More effort needed so young people can be seen and heard in media #NEMBC19

The National Ethnic and Multicultural Broadasters Council (NEMBC) has begun its annual conference in Brisbane.

Yesterday, Steve Ahern opened the Youth Conference with a keynote speech about the evolution of audio and the future of media, outlining the latest technological advances, changing audience habits and evolving programming trends. Today James Cridland will give the keynote address, view today’s program here.

Ahern discussed podcasts and smart speakers, demonstrating routines and voice activated information content that will change the way programmers format thier shows, especially breakfast programs.

In a panel discussion (pictured), moderated by 4EB broadcaster Khwezi Nkwanyana, a recent study was discussed, which pointed out that youth are underrepresented in media. A range of views were canvassed on this and other topics from technology to the visibility of youth in media.

“Until a few weeks ago I would have said that Australia does not do a great job in the visibility of young people in media, but the recent changes at the national youth broadcaster triple j have signalled that young voices are important. Triple j hired a whole lot of new young presenters under the age of 30… this has made a statement that has confirmed the place of young people in media more strongly,” said SYN’s Molly George.

Lizzie Orley, host of the Murri Hour on Brisbane’s 98.9 FM said: “We could be yelling and screaming about things, there needs to be more improvement so that we can be seen and heard more clearly… Don’t underestimate young people.”

Waqas Duranti said youth should not just be heard but also “need to be part of decision making… A lot more needs to be done to share the stories of ethnic youth, especially the success stories of youth involvement in society.”

Ahern, who joined the panel, questioned the methodology of the study. “Who did this study and what did they examine? Did they turn on SYN and FBi, or did they just count column inches in traditional newspapers? Did they look on social media to see what youth advocates are saying there? I wonder if this is another symptom of the problem, there are youth voices out there but not everyone knows where to go to find them. I hear lots of youth voices because I go and seek out those views, then I balance them with the views of older people and others. I seek out a full range of views, but does everyone do that? Many people don’t even know they are missing out on multiple viewpoints because they don’t know where to find them.”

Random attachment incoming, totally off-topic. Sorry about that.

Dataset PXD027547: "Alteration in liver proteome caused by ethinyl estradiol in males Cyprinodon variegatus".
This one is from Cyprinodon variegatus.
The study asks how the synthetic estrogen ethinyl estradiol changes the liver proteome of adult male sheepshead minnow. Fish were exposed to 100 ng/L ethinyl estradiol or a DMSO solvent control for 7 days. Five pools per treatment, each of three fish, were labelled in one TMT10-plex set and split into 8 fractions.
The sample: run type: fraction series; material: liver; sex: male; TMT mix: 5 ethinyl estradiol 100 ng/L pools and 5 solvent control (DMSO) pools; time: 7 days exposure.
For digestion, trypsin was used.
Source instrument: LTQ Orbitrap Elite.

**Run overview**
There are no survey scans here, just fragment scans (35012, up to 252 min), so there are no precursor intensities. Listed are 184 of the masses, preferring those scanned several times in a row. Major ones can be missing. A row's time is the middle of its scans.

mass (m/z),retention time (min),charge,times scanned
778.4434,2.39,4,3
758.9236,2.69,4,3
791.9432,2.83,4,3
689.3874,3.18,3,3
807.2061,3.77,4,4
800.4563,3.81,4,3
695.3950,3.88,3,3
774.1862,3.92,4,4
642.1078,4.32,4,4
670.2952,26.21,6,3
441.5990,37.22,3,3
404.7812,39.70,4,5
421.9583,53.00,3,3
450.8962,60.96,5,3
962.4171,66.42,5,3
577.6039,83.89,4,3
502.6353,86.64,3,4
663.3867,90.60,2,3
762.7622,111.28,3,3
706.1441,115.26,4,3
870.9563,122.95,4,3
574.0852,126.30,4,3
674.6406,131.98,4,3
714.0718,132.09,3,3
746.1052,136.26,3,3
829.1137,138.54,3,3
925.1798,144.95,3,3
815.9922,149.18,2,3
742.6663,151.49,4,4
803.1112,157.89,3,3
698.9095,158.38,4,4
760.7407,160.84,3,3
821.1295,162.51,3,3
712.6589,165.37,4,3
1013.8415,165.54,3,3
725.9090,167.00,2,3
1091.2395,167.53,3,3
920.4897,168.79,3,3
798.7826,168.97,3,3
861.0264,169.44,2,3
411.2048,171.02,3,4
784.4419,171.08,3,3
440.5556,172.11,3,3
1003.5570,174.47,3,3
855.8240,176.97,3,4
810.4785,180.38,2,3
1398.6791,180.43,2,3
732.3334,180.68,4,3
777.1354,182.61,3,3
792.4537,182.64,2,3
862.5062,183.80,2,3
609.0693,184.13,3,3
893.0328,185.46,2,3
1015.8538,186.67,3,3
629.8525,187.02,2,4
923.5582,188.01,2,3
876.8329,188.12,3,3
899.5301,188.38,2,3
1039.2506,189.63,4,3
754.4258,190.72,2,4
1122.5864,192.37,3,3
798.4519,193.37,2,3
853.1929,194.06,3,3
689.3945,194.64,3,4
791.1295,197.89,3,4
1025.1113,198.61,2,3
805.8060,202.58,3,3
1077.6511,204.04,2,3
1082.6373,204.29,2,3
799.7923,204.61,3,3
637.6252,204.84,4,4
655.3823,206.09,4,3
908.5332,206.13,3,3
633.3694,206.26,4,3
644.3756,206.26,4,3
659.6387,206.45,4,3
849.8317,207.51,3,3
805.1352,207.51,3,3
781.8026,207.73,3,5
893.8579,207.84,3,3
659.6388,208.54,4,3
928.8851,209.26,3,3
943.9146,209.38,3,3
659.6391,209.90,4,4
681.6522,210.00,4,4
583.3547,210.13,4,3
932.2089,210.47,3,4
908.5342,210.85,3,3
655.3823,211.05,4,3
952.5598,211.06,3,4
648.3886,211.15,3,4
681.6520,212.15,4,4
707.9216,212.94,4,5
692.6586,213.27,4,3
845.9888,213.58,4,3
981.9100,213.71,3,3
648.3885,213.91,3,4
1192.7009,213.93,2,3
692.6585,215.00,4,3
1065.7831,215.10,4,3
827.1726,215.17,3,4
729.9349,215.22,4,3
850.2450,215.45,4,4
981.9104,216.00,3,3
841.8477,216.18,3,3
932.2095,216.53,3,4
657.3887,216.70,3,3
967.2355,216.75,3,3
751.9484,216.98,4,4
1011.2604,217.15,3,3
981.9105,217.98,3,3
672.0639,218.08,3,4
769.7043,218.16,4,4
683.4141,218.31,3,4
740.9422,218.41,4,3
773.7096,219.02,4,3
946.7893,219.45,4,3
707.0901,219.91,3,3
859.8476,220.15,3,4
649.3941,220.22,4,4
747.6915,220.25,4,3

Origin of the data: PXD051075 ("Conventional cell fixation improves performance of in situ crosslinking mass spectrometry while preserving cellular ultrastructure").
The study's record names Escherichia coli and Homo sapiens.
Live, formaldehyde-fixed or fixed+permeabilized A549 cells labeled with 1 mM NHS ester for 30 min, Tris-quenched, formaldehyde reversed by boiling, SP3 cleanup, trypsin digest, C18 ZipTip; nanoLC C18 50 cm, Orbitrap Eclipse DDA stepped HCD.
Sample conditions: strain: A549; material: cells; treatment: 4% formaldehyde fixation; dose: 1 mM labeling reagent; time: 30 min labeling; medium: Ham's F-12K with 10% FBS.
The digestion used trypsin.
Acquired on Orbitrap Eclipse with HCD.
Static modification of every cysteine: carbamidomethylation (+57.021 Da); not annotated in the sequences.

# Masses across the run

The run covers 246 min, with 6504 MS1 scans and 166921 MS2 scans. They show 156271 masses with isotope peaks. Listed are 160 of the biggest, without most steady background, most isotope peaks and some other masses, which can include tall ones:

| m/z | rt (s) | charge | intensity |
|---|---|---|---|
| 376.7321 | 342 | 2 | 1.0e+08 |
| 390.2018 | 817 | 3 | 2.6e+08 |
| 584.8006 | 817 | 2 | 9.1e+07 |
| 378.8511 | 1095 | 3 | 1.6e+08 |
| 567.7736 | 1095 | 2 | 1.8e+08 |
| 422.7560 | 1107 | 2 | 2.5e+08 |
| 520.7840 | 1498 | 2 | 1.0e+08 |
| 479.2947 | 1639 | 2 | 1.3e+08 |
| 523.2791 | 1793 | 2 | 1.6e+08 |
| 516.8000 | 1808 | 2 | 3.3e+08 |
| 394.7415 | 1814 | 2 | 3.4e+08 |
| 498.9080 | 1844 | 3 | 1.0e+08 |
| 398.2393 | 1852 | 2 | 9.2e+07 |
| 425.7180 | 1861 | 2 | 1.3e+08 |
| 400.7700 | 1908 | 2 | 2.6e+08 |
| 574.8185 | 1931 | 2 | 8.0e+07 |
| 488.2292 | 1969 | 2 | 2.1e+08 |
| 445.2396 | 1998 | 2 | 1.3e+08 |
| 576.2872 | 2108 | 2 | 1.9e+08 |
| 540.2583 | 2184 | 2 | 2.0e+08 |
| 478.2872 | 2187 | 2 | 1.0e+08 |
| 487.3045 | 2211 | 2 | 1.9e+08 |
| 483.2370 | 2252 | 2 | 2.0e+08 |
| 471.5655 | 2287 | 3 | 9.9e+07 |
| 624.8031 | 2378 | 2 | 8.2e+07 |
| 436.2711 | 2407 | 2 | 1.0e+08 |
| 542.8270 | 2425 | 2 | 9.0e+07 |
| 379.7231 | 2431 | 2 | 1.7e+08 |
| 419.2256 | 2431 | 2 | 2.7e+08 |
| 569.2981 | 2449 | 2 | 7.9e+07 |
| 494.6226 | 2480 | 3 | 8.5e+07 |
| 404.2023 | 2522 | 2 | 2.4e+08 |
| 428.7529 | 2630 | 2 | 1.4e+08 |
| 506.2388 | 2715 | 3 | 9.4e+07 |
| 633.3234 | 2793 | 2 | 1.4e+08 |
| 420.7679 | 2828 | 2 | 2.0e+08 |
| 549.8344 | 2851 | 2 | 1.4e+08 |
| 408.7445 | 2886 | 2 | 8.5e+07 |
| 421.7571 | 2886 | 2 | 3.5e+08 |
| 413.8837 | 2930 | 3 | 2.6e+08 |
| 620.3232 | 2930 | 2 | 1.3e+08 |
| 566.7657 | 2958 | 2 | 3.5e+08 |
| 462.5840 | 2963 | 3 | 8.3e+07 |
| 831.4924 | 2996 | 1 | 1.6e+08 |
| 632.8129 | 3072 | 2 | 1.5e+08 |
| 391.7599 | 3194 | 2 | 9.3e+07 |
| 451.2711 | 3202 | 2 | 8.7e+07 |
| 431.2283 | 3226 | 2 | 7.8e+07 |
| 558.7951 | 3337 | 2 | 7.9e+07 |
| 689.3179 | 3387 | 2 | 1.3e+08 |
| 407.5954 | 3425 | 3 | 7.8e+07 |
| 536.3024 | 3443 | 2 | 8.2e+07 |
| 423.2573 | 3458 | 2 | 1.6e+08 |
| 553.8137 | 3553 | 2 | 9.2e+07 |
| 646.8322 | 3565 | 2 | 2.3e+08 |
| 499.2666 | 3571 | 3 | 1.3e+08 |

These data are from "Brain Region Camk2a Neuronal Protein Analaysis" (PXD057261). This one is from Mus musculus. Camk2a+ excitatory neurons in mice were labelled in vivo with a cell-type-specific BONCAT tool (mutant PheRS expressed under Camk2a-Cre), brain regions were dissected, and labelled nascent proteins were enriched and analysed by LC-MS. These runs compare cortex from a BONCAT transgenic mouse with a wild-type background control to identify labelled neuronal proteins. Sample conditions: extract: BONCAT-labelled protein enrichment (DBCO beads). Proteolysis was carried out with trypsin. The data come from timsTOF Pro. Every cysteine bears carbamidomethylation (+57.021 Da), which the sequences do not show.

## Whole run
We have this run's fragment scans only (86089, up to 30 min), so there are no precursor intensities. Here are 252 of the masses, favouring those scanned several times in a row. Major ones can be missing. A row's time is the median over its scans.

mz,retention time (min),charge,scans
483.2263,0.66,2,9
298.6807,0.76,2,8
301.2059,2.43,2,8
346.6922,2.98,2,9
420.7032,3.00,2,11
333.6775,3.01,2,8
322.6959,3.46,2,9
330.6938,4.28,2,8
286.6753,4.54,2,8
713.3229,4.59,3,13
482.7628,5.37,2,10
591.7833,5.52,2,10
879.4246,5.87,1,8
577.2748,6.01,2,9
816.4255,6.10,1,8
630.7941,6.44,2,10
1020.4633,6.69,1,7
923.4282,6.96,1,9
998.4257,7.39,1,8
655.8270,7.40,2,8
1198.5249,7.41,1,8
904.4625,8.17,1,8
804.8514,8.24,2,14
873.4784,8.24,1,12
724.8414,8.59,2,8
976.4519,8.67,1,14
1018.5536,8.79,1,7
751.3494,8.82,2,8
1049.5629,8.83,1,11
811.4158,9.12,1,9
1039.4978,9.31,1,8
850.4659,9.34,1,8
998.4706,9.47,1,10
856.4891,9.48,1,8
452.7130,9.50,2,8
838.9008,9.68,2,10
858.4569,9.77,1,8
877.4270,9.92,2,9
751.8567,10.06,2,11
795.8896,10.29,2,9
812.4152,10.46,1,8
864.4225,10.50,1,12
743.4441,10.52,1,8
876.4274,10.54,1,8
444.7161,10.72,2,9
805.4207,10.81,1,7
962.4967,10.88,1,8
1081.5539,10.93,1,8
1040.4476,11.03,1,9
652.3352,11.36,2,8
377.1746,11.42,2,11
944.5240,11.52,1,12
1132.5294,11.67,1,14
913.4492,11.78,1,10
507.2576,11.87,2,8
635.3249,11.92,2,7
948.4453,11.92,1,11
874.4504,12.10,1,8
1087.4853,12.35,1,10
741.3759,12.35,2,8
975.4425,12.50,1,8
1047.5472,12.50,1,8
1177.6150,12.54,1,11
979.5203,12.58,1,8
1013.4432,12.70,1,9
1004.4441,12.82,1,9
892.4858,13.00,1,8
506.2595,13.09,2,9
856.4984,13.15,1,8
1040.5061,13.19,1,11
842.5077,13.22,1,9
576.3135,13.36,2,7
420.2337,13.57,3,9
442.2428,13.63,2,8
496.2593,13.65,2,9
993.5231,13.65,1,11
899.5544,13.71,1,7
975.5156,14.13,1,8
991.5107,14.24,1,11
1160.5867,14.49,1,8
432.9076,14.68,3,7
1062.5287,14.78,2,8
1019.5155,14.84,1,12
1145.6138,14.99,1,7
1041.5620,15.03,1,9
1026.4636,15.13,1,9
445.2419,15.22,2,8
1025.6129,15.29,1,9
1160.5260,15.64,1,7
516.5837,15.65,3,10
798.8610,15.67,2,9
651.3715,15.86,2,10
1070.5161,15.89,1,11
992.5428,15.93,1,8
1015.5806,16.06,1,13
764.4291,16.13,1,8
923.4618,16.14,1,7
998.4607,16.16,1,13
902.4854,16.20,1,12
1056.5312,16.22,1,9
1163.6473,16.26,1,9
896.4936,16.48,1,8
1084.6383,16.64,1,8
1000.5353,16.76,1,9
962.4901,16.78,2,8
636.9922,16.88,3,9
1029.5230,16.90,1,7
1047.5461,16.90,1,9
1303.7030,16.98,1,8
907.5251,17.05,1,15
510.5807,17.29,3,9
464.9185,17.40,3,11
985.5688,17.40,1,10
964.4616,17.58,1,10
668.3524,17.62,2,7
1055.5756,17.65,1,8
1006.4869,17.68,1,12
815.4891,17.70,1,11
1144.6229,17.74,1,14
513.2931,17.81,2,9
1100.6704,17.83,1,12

David Wang from 1CMS Canberra described how the station’s multicultural youth program developed over the past few years. “Once it was created it attracted a lot of diverse members from the existent programs and also from the children of existing presenters. Everyone comes together and we broadcast a program with so many diverse views because of it.”

Ahern was asked what he has learnt in his work around the world. He said: “When I go to other countries where there was no media freedom for a long time and now they have it, I see that they really know the power of media and the importance of media freedom. In Australia media freedom has not been threatened for a long time so we have grown complacent that the media will always be there and will always be free. But the ABC raids signalled that, if we take our eyes off the ball, those freedoms can be quietly eroded. The rest of the world can teach us the importance of media freedom and to take notice when anyone tries to erode it.”
The full panel discussion is available on facebook live here, also embedded below (the camera changes its aspect ratio after about 3 minutes).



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